Place all in a blender and whizz up!

27 thoughts on “Placentaphagy – yes, I ate my placenta and this is why

  1. So did I, for similar reasons. I was also shaken by postnatal depression though, so am unsure if I would fork out the high monies to do it again. We ended up burying the last 3 capsules under our lemon tree – one for dad, mum and X. Thanks for sharing! #coolmumclub

    1. Sorry to hear that you also struggled with postnatal depression. I never looked into the cost of placenta encapsulation as it wasn’t something I was interested in pursuing although I can see why people choose to do it as a more palatable way of eating placenta. I like the idea of burying the last few capsules if you didn’t use them.

    1. Thank you Kiran – seeing it in the news got me thinking about it again so I’d thought I’d share. Glad you found it interesting.

    1. Thank you Emma – there isn’t a lot of evidence to support the benefits but I have heard stories from others who feel that it did make a difference for them.

  2. WOW this is amazing. We had discussed the idea of eating or preserving the placenta at my hypnotherapy classes but I just couldn’t get my head around it so it’s so interesting to hear straight from the mouth of someone who did it! Thanks so much for linking this up to #coolmumclub lovely x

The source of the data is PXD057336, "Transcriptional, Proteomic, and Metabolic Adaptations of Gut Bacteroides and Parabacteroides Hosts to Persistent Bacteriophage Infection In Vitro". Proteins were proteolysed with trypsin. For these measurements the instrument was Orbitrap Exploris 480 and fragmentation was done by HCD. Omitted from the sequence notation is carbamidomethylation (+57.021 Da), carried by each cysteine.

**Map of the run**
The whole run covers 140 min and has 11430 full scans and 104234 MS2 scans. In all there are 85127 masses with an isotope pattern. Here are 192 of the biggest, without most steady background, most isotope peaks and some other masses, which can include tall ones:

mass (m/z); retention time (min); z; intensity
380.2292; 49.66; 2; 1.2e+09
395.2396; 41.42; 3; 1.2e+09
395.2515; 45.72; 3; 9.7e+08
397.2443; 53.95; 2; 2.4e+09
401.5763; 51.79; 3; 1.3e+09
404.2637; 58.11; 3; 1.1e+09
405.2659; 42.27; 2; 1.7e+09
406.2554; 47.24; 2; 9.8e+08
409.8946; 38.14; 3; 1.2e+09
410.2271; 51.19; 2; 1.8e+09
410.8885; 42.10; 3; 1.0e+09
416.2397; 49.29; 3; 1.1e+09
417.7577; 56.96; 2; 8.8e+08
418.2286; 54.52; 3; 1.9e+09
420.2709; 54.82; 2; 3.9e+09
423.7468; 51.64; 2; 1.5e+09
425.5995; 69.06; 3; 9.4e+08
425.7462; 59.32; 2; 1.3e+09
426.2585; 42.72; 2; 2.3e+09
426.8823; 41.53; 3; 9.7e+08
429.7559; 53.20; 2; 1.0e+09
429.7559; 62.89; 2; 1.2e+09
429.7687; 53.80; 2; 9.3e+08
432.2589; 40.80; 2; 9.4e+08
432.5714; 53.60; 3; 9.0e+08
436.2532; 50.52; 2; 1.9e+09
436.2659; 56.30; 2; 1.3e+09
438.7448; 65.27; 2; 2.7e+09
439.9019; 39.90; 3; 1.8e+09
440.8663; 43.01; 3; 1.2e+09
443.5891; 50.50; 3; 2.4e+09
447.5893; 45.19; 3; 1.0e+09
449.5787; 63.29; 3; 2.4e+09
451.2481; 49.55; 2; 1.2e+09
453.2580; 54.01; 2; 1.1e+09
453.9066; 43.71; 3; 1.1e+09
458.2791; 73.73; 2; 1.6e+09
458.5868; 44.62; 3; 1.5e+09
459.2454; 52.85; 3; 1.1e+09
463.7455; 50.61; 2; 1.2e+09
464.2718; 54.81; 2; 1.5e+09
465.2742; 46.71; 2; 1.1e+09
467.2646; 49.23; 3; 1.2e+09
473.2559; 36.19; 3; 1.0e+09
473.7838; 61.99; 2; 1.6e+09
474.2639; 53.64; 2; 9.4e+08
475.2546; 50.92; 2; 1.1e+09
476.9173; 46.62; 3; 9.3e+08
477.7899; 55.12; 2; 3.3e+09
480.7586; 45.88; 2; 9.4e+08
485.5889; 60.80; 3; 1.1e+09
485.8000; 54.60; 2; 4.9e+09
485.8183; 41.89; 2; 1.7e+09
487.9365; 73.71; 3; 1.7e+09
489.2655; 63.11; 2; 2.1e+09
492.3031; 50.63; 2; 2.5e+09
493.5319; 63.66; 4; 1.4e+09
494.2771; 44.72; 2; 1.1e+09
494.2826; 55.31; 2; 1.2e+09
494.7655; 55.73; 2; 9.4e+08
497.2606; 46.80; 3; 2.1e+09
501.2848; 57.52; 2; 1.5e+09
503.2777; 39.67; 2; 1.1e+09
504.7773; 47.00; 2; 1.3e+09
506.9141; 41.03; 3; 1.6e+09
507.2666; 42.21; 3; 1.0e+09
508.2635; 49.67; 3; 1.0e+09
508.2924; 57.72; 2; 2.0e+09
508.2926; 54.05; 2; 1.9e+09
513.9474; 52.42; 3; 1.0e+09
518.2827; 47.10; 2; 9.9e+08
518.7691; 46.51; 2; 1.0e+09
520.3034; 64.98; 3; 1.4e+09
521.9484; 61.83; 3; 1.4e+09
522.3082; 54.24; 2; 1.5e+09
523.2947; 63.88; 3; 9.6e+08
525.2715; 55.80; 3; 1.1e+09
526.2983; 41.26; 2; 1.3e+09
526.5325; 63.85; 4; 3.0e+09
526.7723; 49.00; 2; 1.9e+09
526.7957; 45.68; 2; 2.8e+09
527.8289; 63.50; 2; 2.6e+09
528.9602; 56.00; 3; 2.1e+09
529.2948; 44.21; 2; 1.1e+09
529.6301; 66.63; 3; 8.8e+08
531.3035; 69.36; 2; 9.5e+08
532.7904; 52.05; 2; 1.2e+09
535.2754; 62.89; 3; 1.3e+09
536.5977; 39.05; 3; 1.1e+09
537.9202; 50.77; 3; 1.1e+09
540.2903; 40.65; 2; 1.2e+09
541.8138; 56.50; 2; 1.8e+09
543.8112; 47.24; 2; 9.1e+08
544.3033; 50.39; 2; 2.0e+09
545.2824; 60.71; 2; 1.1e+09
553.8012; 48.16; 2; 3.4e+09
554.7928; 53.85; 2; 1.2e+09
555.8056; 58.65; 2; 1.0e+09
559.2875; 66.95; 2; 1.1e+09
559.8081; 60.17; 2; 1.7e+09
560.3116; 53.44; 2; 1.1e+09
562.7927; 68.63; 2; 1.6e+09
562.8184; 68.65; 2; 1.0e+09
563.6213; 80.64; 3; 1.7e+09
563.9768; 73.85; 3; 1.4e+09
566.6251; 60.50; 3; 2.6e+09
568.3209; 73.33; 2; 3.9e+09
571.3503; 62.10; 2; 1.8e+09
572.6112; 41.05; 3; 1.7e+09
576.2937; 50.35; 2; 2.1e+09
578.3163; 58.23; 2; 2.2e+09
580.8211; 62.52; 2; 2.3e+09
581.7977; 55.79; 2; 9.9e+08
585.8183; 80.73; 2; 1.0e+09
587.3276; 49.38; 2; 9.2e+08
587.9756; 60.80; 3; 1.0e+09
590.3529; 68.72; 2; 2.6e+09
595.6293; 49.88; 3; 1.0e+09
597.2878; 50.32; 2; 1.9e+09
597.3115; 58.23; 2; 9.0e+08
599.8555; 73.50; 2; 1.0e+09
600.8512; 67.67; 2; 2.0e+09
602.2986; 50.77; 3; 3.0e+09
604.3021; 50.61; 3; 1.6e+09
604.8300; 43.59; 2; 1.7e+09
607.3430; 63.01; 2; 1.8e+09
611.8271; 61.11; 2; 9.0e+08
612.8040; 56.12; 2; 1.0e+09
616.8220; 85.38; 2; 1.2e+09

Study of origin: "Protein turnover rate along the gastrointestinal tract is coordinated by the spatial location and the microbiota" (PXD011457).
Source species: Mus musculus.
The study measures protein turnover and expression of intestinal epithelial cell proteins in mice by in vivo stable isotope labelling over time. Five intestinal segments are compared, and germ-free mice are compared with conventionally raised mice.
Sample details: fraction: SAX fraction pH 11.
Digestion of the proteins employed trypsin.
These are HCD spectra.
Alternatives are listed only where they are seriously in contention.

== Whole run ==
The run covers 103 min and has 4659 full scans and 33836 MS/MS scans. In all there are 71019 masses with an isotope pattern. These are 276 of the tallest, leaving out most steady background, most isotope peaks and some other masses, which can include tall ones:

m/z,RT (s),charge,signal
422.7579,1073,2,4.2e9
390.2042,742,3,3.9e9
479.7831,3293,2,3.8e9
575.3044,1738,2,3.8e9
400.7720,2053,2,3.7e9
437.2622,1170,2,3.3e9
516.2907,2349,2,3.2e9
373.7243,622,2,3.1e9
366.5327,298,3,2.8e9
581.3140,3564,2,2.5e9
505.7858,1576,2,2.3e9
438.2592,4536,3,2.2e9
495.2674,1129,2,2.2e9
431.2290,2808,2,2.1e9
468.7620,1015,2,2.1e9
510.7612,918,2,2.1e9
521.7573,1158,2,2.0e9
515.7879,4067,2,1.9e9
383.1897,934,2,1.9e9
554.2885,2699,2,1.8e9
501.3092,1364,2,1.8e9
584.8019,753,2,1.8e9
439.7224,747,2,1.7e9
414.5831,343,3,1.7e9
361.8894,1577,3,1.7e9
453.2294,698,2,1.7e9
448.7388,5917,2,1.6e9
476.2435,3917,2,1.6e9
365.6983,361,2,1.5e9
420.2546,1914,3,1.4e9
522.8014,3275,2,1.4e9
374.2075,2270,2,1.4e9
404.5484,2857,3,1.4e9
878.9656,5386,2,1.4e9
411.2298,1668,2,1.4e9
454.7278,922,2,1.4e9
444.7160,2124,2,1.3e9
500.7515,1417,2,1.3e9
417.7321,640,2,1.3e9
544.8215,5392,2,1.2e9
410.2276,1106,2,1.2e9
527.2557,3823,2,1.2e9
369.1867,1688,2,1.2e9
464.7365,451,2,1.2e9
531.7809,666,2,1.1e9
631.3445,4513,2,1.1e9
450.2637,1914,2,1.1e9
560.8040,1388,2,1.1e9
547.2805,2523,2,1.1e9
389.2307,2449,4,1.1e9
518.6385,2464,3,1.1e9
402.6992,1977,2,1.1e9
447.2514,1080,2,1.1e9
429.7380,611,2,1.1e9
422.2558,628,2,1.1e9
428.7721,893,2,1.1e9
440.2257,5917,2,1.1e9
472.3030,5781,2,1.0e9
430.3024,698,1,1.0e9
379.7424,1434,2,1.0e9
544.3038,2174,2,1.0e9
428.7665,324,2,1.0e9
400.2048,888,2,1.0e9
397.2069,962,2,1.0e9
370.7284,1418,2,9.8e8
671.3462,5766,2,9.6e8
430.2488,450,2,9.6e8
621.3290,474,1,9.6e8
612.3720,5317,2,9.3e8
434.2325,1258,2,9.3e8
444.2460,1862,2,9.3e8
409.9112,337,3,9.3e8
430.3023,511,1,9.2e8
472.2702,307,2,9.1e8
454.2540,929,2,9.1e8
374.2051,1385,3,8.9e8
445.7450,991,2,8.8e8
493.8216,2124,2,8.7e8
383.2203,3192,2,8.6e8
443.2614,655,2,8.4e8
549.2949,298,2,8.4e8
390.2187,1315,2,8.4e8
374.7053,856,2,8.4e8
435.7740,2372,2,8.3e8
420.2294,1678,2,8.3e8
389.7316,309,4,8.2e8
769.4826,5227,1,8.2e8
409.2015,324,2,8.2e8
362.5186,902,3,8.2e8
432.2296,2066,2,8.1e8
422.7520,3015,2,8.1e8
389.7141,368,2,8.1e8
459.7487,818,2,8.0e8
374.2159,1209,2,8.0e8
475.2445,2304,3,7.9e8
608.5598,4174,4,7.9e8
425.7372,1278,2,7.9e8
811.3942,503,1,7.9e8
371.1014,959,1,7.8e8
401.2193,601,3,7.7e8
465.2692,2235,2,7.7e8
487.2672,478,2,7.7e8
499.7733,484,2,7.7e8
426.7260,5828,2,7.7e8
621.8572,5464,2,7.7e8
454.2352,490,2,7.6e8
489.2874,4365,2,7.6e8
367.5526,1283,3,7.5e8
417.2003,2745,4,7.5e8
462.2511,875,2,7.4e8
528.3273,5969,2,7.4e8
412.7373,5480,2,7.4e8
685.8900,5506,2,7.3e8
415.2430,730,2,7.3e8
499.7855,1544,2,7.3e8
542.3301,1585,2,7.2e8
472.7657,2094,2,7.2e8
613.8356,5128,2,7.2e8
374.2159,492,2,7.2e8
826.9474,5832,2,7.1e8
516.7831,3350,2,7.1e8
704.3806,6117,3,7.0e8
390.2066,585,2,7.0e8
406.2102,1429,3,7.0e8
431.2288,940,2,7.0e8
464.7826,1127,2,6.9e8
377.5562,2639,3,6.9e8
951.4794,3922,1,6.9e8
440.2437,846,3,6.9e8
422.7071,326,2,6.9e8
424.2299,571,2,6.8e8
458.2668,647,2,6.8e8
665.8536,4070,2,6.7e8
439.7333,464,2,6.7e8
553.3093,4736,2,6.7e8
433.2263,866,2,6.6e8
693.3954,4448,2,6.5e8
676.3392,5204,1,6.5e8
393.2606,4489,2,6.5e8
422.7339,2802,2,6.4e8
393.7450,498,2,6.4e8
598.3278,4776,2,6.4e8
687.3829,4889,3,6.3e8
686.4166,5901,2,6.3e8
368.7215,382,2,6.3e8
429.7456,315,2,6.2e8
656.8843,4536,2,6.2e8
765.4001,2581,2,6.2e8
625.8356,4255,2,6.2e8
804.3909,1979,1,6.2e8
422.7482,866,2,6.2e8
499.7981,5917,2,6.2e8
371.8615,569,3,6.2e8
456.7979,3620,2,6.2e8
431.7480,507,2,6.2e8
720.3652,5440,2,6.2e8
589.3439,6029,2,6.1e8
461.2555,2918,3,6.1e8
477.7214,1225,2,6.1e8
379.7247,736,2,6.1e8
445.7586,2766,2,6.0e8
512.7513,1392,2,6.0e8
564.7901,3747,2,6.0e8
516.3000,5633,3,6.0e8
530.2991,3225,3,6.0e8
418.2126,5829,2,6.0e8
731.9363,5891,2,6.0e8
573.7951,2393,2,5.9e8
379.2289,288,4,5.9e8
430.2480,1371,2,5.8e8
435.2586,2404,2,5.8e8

Talya –

    1. Thank you Talya – interesting to hear that it was discussed at your hypnotherapy classes – I wonder if anyone decided to do it as a result?

  3. My initial reaction when seeing the post title was eww no but after reading more and the benefits behind it i can see why some people would. I couldnt see me eating it raw or cooked or in a smoothie capsules i could handle. Interesting post!

    1. I can completely understand why most people would go “eww, no” but then perhaps might consider it if they thought it might be beneficial. Capsules are definitely a more palatable way of consuming placenta though. Glad you found the post interesting and thank you for your comment.

  4. I know you won’t let this comment on your blog though have already said my thoughts on mumsnet. Why the hell do you subscribe to cannibalism. Just as much nutrition can be gained from normal foods without having to eat parts of ourselves so that argument is just silly IMHO